Comments (19)

I'm only focusing on the Christmas thing. What is Katherine Jean Lopez up to there? That is _so_ weird.

I guess it's just, "NRO endorsed Romney. Wishing people a Merry Christmas looks like a swipe at Romney's Mormonism. Hence, an ad wishing people a Merry Christmas must be a below-the-belt, cynical political ploy to use religion to distract attention from policy issues." I'll betcha anything she wouldn't be against a Merry Christmas ad if NRO weren't all gung-ho for Romney. Weird stuff.

K-Lo has been on the Romney bandwagon for aeons already, so that is a factor. But the religion thing goes deeper at NR now. If I've time later this evening, I'll put up something else.

Ron Paul said of the Christmas ad "It reminds me of what Sinclair Lewis once said. He says, 'when fascism comes to this country, it will be wrapped in the flag, carrying a cross.' Now I don't know whether that's a fair assessment or not, but you wonder about using a cross, like he is the only Christian or implying that subtly. So, I don't think I would ever use anything like that."

What is this all about?

This stuff--from Ron Paul _and_ from NRO--is really pretty juvenile. We've got nothing better to do than criticize a presidential candidate for telling people "Merry Christmas"? Really childish. But the fact that it's coming from R.P. as well shows that this isn't just "establishment conservatism" throwing this nonsense around. At least K-Lo didn't use the word 'fascism', even in semi-endorsed quote.

I suspect that that this will be the definitive rebuttal, from a conservative perspective, of the entire Merry-Christmas-as-Fascism meme, since it heaps scorn upon something so richly deserving of it.

As for the rest of it, the intramural fighting amongst Republicans, well, that's not nearly so silly. Entertaining, though, for someone like myself, who has grown weary of the tired, old dog-and-pony show.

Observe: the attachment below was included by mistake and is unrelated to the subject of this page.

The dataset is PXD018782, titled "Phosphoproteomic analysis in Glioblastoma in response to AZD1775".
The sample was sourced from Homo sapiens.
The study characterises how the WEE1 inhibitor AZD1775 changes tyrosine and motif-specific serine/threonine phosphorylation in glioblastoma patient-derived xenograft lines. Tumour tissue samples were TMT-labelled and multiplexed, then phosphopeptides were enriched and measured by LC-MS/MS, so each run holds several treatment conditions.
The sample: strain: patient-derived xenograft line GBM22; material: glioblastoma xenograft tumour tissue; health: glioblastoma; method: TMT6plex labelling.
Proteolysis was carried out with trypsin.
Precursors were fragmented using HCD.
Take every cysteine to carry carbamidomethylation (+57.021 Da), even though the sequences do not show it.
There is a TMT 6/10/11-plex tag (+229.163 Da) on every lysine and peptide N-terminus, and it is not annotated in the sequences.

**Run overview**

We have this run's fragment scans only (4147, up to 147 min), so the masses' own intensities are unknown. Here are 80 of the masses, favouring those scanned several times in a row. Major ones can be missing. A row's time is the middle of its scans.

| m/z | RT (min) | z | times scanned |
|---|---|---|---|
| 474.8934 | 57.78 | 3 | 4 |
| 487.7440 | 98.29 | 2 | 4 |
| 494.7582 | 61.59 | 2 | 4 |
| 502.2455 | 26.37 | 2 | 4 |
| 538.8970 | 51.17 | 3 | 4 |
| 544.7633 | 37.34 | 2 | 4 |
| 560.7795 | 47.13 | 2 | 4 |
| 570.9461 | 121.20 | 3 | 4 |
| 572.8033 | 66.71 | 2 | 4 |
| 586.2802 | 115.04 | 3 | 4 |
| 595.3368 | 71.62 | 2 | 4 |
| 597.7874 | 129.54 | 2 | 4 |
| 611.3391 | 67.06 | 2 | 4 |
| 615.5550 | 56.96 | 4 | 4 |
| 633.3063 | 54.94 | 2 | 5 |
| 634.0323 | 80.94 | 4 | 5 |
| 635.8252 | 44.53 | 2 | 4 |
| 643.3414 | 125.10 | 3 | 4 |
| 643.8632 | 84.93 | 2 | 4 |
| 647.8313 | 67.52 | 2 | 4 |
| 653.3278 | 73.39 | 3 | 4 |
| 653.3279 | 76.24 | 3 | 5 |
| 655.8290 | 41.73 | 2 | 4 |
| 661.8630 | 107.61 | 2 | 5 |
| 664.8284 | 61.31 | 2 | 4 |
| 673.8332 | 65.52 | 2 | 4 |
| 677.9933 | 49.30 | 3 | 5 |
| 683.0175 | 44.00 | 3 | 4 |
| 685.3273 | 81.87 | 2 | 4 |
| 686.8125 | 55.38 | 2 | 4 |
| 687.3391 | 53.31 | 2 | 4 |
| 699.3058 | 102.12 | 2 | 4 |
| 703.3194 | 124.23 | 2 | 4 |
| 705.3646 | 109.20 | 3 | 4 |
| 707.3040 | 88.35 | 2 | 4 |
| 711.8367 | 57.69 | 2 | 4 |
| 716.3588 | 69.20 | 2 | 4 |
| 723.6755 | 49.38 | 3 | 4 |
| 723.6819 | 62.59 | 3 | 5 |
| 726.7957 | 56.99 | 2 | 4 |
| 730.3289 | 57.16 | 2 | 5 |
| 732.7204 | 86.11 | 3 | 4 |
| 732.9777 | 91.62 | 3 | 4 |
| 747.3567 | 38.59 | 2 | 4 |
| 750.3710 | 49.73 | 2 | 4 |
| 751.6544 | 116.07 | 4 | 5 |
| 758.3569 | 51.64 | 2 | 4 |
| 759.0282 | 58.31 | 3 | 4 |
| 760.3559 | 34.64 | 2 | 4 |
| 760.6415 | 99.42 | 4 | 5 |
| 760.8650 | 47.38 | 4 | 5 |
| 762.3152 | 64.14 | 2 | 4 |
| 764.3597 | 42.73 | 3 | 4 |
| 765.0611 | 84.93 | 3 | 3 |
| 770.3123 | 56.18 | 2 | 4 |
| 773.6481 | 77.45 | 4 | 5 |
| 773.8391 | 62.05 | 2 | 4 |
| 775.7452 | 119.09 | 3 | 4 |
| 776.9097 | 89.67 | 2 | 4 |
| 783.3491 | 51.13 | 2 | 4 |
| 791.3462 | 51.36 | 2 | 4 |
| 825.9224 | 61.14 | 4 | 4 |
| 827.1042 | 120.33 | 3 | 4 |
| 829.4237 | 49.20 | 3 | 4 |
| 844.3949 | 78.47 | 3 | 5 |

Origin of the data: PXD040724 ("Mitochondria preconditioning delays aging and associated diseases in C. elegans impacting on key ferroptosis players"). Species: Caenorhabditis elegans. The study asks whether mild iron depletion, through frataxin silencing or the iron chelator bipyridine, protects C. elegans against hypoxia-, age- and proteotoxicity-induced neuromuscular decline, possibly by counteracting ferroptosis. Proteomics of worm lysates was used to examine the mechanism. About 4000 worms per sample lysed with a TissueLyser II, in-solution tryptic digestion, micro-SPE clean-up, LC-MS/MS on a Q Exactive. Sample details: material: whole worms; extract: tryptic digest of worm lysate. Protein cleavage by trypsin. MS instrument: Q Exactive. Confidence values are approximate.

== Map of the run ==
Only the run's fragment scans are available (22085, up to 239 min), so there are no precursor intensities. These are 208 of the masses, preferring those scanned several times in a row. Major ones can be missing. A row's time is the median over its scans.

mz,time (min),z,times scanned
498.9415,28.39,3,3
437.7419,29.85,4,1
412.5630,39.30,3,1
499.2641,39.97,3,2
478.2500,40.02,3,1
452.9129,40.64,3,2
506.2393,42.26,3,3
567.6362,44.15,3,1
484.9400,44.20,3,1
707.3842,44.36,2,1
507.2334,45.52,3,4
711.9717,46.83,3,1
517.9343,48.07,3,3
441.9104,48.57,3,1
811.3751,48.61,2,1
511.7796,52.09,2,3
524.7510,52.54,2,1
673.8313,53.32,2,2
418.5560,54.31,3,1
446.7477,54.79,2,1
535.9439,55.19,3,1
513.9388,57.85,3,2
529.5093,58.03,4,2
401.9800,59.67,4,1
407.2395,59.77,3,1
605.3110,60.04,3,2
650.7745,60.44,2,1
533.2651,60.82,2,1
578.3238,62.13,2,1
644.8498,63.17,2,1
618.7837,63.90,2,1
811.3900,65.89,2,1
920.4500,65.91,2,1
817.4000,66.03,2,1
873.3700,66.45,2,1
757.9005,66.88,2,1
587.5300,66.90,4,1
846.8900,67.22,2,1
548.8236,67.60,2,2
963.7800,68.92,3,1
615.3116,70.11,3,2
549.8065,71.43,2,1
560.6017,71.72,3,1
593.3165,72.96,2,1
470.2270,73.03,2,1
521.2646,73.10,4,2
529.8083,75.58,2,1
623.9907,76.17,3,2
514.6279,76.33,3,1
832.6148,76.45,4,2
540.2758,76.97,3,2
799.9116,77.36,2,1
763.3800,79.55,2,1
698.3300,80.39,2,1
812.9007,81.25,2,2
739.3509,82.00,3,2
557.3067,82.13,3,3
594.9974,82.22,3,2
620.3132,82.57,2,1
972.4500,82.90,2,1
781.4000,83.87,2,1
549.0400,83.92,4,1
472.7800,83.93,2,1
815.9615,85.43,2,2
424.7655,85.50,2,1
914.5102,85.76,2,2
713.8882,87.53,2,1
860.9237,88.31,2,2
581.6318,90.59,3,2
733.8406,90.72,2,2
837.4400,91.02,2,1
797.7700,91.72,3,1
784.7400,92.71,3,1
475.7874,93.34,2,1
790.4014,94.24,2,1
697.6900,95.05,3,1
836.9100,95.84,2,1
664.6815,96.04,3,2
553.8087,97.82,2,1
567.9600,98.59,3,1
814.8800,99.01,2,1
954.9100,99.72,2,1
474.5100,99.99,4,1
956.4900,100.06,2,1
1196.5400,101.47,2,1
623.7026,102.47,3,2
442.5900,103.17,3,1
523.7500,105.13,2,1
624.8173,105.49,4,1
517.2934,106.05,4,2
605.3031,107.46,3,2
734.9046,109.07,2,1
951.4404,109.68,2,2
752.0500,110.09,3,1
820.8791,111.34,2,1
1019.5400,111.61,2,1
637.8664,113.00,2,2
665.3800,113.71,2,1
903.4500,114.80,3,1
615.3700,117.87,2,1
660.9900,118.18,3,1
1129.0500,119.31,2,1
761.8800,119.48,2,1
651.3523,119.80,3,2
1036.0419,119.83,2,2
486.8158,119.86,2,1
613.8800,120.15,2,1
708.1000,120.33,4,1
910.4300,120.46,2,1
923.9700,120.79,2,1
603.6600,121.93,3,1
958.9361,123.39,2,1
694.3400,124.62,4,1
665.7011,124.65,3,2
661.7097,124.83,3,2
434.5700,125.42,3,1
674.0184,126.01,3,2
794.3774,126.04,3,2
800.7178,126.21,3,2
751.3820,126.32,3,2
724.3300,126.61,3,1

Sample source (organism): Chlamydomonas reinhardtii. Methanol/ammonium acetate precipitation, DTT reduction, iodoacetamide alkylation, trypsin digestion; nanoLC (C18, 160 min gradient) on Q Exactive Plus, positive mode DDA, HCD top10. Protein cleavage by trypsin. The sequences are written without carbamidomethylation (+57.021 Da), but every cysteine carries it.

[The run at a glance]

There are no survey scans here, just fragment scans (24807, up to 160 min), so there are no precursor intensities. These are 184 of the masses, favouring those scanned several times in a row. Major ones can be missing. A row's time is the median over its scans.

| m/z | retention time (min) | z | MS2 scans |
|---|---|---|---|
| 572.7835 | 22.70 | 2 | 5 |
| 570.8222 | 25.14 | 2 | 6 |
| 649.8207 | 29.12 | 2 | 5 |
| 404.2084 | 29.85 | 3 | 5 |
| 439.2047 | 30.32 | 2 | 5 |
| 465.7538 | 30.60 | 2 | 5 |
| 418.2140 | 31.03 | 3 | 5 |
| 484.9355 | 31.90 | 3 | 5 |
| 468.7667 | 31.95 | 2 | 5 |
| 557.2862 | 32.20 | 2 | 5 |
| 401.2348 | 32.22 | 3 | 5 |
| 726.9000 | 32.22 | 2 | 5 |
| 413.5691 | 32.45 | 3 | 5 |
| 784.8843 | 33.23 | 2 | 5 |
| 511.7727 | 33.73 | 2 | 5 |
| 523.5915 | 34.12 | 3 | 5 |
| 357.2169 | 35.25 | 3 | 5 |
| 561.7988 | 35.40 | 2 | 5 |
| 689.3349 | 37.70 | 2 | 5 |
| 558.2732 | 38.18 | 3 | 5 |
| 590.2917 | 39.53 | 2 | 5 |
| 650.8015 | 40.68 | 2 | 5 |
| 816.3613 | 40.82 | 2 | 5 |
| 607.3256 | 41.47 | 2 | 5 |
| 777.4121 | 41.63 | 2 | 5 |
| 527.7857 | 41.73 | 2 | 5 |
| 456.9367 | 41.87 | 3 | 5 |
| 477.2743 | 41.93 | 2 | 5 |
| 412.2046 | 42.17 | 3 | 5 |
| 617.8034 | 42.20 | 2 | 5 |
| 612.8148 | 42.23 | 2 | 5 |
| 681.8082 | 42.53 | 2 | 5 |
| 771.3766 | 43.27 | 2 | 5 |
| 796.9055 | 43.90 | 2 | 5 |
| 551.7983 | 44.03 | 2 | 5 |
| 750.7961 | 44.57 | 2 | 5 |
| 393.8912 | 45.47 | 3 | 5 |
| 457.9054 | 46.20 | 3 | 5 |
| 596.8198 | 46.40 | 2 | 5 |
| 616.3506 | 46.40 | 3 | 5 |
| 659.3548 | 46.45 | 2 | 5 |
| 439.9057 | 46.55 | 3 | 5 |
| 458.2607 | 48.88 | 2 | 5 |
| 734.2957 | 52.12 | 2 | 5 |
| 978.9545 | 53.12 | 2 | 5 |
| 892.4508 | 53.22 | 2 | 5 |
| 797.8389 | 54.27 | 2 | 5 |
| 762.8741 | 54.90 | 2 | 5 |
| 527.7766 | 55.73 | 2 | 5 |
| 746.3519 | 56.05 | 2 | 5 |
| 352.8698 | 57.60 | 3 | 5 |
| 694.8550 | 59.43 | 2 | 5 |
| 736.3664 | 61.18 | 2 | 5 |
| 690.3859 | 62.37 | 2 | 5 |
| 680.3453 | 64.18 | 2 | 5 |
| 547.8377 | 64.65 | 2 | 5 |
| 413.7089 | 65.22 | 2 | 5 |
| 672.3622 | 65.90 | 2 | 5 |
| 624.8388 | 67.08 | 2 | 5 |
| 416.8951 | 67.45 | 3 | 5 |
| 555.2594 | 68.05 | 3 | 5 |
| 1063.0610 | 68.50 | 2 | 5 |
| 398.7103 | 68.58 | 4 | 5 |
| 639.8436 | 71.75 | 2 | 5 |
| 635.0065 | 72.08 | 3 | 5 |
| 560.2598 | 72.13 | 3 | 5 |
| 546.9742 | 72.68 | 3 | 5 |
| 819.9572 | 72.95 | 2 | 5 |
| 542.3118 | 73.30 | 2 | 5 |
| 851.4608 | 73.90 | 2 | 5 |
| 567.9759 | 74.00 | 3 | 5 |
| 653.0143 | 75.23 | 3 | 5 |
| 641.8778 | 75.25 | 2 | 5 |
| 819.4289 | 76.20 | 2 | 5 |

It is unsurprising that Huckabee, despite all his problems, an authentic Christian, would upset the Trotskyite sensibilities of the neocons.

National Review and FrontPageMag seem to be battling over who can outdo the other in their enforcement of political correctness. Just read Ben Johnson’s new hit piece on Buchanan at FrontPage, or Frum's new hit piece on Huckabee.

To be honest, I had many reservations about Huckabee from the beginning. In short, he seemed to be a shill for globalism. If Giuliani and McCain agreed with the neocons 99% of the time, and Romney 96% of the time, then Huckabee probably agreed with them about 92% of the time. Much of Huckabee’s rhetoric involved the invoking of universal human rights to condemn authentic traditionalists and conservatives, dismissing patriots as “racists” who want to curb the Third World invasion of their ancestral lands.

More recently, however, Huckabee is sounding more like Buchanan, especially on trade and immigration. He allegedly had a “conversion” on immigration, and now is running Tancredoesque ads. Is Huckabee attempting to play the “Middle America card”? If so, I wish him the best. But I still doubt his sincerity (although I'd like to be proven wrong).


As Scott Richert says, I think that Ron Paul made a big mistake by saying what he did: http://www.takimag.com/blogs#905

To Everyone: Merry Christmas!

Huckabee would be Bush II all over again - but with even more "compassion" and even less conservatism.


You are probably right.

I've never for a moment doubted that Huckabee possessed all of the misbegotten instincts that brought us "Compassionate Conservatism", now derisively referred to as "Gersonism", after the fulsomely self-serving former Bush speechwriter, who actually makes David Frum appear reasonable by comparison. And mainstream conservatives have criticized the policy faults and foibles that Daniel McCarthy so aptly sums up; but the ostensible and sometimes altogether illusory deviations on trade policy and foreign policy, coupled with the religion factor in a campaign in which the mainstream has tried to unify behind Romney, have brought out the real vitriol, which has been entirely unmerited. Attack him for being a more articulate and folksy Bush, a tax-hiker and do-gooder, another foreign-policy interventionist who can't decide whether to talk to Iran or bomb them - any such substantive policy difference - but keep the contempt for the evangelicals and the middle-class skeptics of Wall Street trade policy out of it. The former are the electoral base of the GOP, and the latter have some points.